I’lls @ Howler

I'lls

Well mates, it doesn’t get much better than this, rolling down to Howler on a Sunday for the AV experience that was I’llsLet Me Just Have One” single launch.

I have been trying to see these kids for ages after a friend played me some tracks a few years ago. At the time they seemed to have a fresh and interesting electronic sound, and although these days every man, his mate and his mate’s dog are getting up on-stage with an effects pad, the brilliance of I’lls’ music remains.

The Howler band room seems totally different; well lit with rows of chairs covering the floor where many a rug has been drunkenly cut. The stage setup highlights the importance of the visuals, the screen centre stage with the band set up on the right side and Wabz spinning tunes on the left hand side. He is cranking out some upbeat, chill electronic dance music which seems to set a lounge kinda vibe. I particularly liked the endearing use of vocal samples like “yo check this out.”

The three I’lls boys come on stage to an attentive crowd. The visuals cause them some grief with a couple of false starts, but it’s all taken in their stride. “Sometimes things don’t work and sometimes they do. This is one of those times” the singer quips. “Fooled ya,” he adds as the I’lls animated logo begins with its dinky synth riff for the third time and is cut off. A full acknowledgment to the awkwardness of the situation.

Once it begins, their set opens with a sunny electronic sound, expertly matched to abstract visuals of changing shapes that play with light and colours. These combinations strike a similar feeling to Len Lye’s video works or the animation experiments of the early abstractionists such as Hans Richter. Although the bass comes in hard after a few minutes, it does not detract from the evocative mood which is something like that of walking around the city at night to the music of Squarepusher.

The set is interestingly dominated by largely instrumental tracks such as “Fifty-Phiphti” which shows off their strong musical talent. Despite fast and heavy drum beats and some serious glitchy moments, I found the overall tone to have a dreamy vibe like Aphex Twin’s ambient works. This sound, as well as the slow moving nostalgic textural visuals, reference vaporware artists such as Mactintosh Plus; aesthetically as well as musically.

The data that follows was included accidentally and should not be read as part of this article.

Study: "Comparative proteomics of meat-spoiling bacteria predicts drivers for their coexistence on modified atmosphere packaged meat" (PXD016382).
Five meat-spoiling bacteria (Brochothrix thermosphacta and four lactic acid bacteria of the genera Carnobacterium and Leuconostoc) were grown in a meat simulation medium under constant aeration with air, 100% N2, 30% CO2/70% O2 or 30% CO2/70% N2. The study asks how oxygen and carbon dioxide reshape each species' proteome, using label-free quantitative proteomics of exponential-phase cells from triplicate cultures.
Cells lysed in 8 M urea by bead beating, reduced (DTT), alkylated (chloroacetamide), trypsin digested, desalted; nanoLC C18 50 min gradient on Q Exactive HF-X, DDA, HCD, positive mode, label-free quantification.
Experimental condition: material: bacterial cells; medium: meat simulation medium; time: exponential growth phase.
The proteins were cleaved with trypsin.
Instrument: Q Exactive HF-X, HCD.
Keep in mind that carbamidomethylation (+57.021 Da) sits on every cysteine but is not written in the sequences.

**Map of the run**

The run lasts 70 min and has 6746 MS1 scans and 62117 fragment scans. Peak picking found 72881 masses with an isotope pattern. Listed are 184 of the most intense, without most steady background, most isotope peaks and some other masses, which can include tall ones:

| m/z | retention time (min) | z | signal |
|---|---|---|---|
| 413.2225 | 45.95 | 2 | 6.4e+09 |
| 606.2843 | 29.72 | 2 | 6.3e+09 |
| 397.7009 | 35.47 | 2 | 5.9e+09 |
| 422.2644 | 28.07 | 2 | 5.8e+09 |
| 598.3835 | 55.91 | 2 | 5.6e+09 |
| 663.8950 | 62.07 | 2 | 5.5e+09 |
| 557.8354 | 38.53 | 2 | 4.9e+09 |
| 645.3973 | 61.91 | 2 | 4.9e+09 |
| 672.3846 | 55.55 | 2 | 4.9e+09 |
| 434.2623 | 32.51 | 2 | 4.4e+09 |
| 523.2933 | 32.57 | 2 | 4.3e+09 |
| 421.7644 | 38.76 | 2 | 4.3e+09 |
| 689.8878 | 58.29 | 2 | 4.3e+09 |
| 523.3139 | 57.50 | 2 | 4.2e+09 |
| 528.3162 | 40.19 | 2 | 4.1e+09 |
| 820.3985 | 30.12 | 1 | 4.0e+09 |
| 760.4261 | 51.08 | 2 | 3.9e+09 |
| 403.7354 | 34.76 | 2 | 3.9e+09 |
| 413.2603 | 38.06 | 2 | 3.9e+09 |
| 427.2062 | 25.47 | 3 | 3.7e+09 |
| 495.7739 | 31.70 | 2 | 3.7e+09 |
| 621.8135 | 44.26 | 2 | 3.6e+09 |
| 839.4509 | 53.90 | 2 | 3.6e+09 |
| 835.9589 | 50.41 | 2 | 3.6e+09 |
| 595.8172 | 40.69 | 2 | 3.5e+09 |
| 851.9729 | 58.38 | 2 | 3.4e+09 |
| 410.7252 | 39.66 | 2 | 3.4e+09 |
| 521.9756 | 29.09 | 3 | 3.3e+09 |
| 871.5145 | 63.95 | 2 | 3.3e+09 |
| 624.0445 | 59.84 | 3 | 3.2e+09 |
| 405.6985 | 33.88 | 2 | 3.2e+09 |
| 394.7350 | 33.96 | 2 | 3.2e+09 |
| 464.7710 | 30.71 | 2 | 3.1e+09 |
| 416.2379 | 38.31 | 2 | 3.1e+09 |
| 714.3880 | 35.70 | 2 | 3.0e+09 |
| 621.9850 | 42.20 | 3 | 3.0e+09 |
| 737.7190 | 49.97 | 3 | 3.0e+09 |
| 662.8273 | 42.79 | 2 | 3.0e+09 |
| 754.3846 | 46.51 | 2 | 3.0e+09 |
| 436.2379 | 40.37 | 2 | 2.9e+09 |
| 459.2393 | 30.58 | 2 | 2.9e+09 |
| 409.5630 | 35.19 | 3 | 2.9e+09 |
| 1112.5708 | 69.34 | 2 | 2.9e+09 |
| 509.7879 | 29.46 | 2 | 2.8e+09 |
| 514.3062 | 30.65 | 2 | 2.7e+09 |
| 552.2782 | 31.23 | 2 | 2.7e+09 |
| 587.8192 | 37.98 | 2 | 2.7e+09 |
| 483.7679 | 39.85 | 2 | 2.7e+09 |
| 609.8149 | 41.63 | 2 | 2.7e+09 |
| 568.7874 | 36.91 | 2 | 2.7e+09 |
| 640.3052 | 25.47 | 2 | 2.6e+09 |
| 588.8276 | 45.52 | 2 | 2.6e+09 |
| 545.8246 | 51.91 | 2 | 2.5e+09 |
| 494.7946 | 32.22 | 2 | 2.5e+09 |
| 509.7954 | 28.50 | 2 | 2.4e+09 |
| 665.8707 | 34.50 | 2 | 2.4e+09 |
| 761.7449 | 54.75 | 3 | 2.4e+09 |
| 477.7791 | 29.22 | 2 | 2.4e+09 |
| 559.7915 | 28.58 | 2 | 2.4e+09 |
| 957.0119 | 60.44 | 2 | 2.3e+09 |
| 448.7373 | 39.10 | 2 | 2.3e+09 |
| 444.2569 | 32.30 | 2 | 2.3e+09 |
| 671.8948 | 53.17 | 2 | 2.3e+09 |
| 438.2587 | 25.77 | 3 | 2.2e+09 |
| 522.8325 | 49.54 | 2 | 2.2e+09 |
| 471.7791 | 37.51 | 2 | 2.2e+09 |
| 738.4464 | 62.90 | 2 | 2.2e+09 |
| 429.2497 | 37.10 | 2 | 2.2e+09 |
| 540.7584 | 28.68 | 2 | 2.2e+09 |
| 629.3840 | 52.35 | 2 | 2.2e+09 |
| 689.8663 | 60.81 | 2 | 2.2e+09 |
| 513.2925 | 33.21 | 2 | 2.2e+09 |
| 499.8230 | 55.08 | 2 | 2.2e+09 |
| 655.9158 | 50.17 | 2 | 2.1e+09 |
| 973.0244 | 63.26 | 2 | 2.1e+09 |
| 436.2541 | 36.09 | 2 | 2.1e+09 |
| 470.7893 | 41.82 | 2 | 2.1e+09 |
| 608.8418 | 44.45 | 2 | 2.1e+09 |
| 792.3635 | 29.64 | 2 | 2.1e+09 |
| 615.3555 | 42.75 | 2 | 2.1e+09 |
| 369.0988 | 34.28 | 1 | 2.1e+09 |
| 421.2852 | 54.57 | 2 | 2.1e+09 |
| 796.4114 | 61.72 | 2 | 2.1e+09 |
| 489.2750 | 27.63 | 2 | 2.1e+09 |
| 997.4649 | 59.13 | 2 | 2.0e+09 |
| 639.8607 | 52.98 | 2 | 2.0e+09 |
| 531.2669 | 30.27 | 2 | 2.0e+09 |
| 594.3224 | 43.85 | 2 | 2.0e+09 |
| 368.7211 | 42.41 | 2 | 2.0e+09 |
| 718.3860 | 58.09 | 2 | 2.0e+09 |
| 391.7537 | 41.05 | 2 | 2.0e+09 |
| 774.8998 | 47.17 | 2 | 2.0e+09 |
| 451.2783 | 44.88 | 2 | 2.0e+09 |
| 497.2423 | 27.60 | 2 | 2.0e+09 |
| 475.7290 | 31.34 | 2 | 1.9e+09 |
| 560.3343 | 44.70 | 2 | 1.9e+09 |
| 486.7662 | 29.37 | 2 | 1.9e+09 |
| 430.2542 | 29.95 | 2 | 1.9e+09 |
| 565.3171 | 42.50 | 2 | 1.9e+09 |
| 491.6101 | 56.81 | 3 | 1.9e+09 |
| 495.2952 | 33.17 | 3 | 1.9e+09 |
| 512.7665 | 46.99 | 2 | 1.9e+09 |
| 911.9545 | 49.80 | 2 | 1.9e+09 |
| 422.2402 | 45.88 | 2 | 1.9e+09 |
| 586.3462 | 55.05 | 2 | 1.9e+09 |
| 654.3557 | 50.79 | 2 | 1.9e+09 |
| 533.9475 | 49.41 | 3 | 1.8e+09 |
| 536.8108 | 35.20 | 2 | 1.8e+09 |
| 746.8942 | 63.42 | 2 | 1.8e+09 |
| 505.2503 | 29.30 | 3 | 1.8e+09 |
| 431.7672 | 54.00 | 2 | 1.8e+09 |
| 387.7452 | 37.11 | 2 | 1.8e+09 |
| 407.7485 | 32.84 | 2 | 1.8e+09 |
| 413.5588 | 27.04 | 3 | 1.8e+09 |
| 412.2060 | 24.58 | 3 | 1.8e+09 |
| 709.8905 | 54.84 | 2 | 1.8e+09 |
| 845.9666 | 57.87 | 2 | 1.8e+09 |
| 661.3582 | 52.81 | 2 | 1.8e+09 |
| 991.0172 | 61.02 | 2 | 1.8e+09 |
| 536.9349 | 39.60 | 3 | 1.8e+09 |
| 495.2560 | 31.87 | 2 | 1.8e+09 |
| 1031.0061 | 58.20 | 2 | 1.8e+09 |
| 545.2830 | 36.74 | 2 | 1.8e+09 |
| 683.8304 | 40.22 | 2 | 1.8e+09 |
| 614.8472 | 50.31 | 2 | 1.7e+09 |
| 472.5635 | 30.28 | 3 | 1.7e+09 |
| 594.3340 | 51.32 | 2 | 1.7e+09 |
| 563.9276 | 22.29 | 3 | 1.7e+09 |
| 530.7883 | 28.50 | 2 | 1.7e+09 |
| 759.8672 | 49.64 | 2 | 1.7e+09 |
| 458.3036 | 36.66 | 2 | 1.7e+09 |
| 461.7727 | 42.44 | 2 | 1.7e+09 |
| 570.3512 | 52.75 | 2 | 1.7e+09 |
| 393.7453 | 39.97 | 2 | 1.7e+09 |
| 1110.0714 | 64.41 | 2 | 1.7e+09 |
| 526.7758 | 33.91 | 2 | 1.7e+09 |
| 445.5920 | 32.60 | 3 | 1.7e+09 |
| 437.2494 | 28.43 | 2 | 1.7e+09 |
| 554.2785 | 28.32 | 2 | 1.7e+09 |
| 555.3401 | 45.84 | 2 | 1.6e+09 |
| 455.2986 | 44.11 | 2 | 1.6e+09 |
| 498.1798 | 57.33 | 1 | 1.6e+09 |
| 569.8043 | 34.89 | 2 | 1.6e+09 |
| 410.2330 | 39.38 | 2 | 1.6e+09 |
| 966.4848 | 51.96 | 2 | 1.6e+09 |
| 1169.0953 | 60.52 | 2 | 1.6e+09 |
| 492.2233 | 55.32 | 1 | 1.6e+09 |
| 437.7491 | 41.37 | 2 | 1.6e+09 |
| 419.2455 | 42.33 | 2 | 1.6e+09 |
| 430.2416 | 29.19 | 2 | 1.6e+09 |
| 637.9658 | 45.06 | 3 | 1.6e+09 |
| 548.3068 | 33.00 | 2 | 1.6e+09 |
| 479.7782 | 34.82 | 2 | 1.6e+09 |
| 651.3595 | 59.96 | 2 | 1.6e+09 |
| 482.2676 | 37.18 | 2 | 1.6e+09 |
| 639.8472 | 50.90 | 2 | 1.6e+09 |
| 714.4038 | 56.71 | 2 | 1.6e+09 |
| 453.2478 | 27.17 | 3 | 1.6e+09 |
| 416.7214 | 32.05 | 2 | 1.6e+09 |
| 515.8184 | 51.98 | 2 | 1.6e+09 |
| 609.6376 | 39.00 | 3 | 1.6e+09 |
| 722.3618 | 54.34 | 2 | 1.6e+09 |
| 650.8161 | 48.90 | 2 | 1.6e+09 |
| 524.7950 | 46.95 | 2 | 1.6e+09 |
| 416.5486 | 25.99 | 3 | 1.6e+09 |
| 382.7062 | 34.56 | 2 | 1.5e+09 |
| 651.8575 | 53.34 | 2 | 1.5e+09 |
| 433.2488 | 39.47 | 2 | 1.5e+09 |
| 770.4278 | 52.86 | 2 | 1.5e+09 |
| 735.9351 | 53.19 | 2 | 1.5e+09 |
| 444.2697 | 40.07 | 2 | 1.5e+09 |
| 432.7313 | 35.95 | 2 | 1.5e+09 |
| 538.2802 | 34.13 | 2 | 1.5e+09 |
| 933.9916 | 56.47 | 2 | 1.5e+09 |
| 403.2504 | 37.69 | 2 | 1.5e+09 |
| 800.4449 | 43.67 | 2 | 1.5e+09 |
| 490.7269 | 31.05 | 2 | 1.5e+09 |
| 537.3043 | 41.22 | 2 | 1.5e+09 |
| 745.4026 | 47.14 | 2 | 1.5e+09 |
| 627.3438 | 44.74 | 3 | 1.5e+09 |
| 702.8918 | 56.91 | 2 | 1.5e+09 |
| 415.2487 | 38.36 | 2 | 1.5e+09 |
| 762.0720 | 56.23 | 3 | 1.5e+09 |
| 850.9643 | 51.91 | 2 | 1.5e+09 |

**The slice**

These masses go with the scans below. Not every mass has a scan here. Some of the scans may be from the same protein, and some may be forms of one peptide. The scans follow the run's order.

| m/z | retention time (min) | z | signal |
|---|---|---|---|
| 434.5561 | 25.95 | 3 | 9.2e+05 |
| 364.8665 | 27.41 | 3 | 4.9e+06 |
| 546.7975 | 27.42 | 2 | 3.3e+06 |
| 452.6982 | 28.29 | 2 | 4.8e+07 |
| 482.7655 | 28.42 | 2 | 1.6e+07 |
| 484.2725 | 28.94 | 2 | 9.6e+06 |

As the set continues the visuals utilise figurative slow motion, such as recordings of people dancing, as a base for multi-layered videos that compliment the tracks; the more prominent vocals of Simon Lam. The distant and echoy  vocals in “Outright” and “Plans Only Drawn” are Thom York-esque and with more standard musical progressions in these tracks, the similarity to Radiohead is strong.

“Let Me Have Just One” is a beautiful track with dreamy synths, a “15 Step” mathy beat and a female vocal sample that fantastically compliments Lam. Throughout the set, the boys are working hard and are full of movement. Dan Rutman and Hamish Mitchell do the delightfully awkward, instrument-swapping dance, going the longest way around the table possible. It’s pretty fun to witness. 

I’lls are truly a breath of fresh air in an electronic soaked music scene. Having released only 3 EPs since 2011 proves their dedication to quality output. So do yourself a favour and stop listening to the rookies pumping pure mediocrity out of their poorly used synthesisers and effects pads – check these mates out!

Their next EP release Can I Go With You To Go Back To My Country will be released August 2015 and you can preorder a copy from Solitaire Recordings here…what a time to be alive.


THE BREAKDOWN:
Hometown: Melbourne, AUS
Latest Album: Fifty – Phiphty / Asakusa EP, Oct 2014
Sounds like: Four Tet, Blank Banshee, Burial, Thom Yorke
Say what? After they had only released one single on soundcloud, they got a call asking them to play Parklife, 2011…ain’t no thang…

Stay classy, Rosa.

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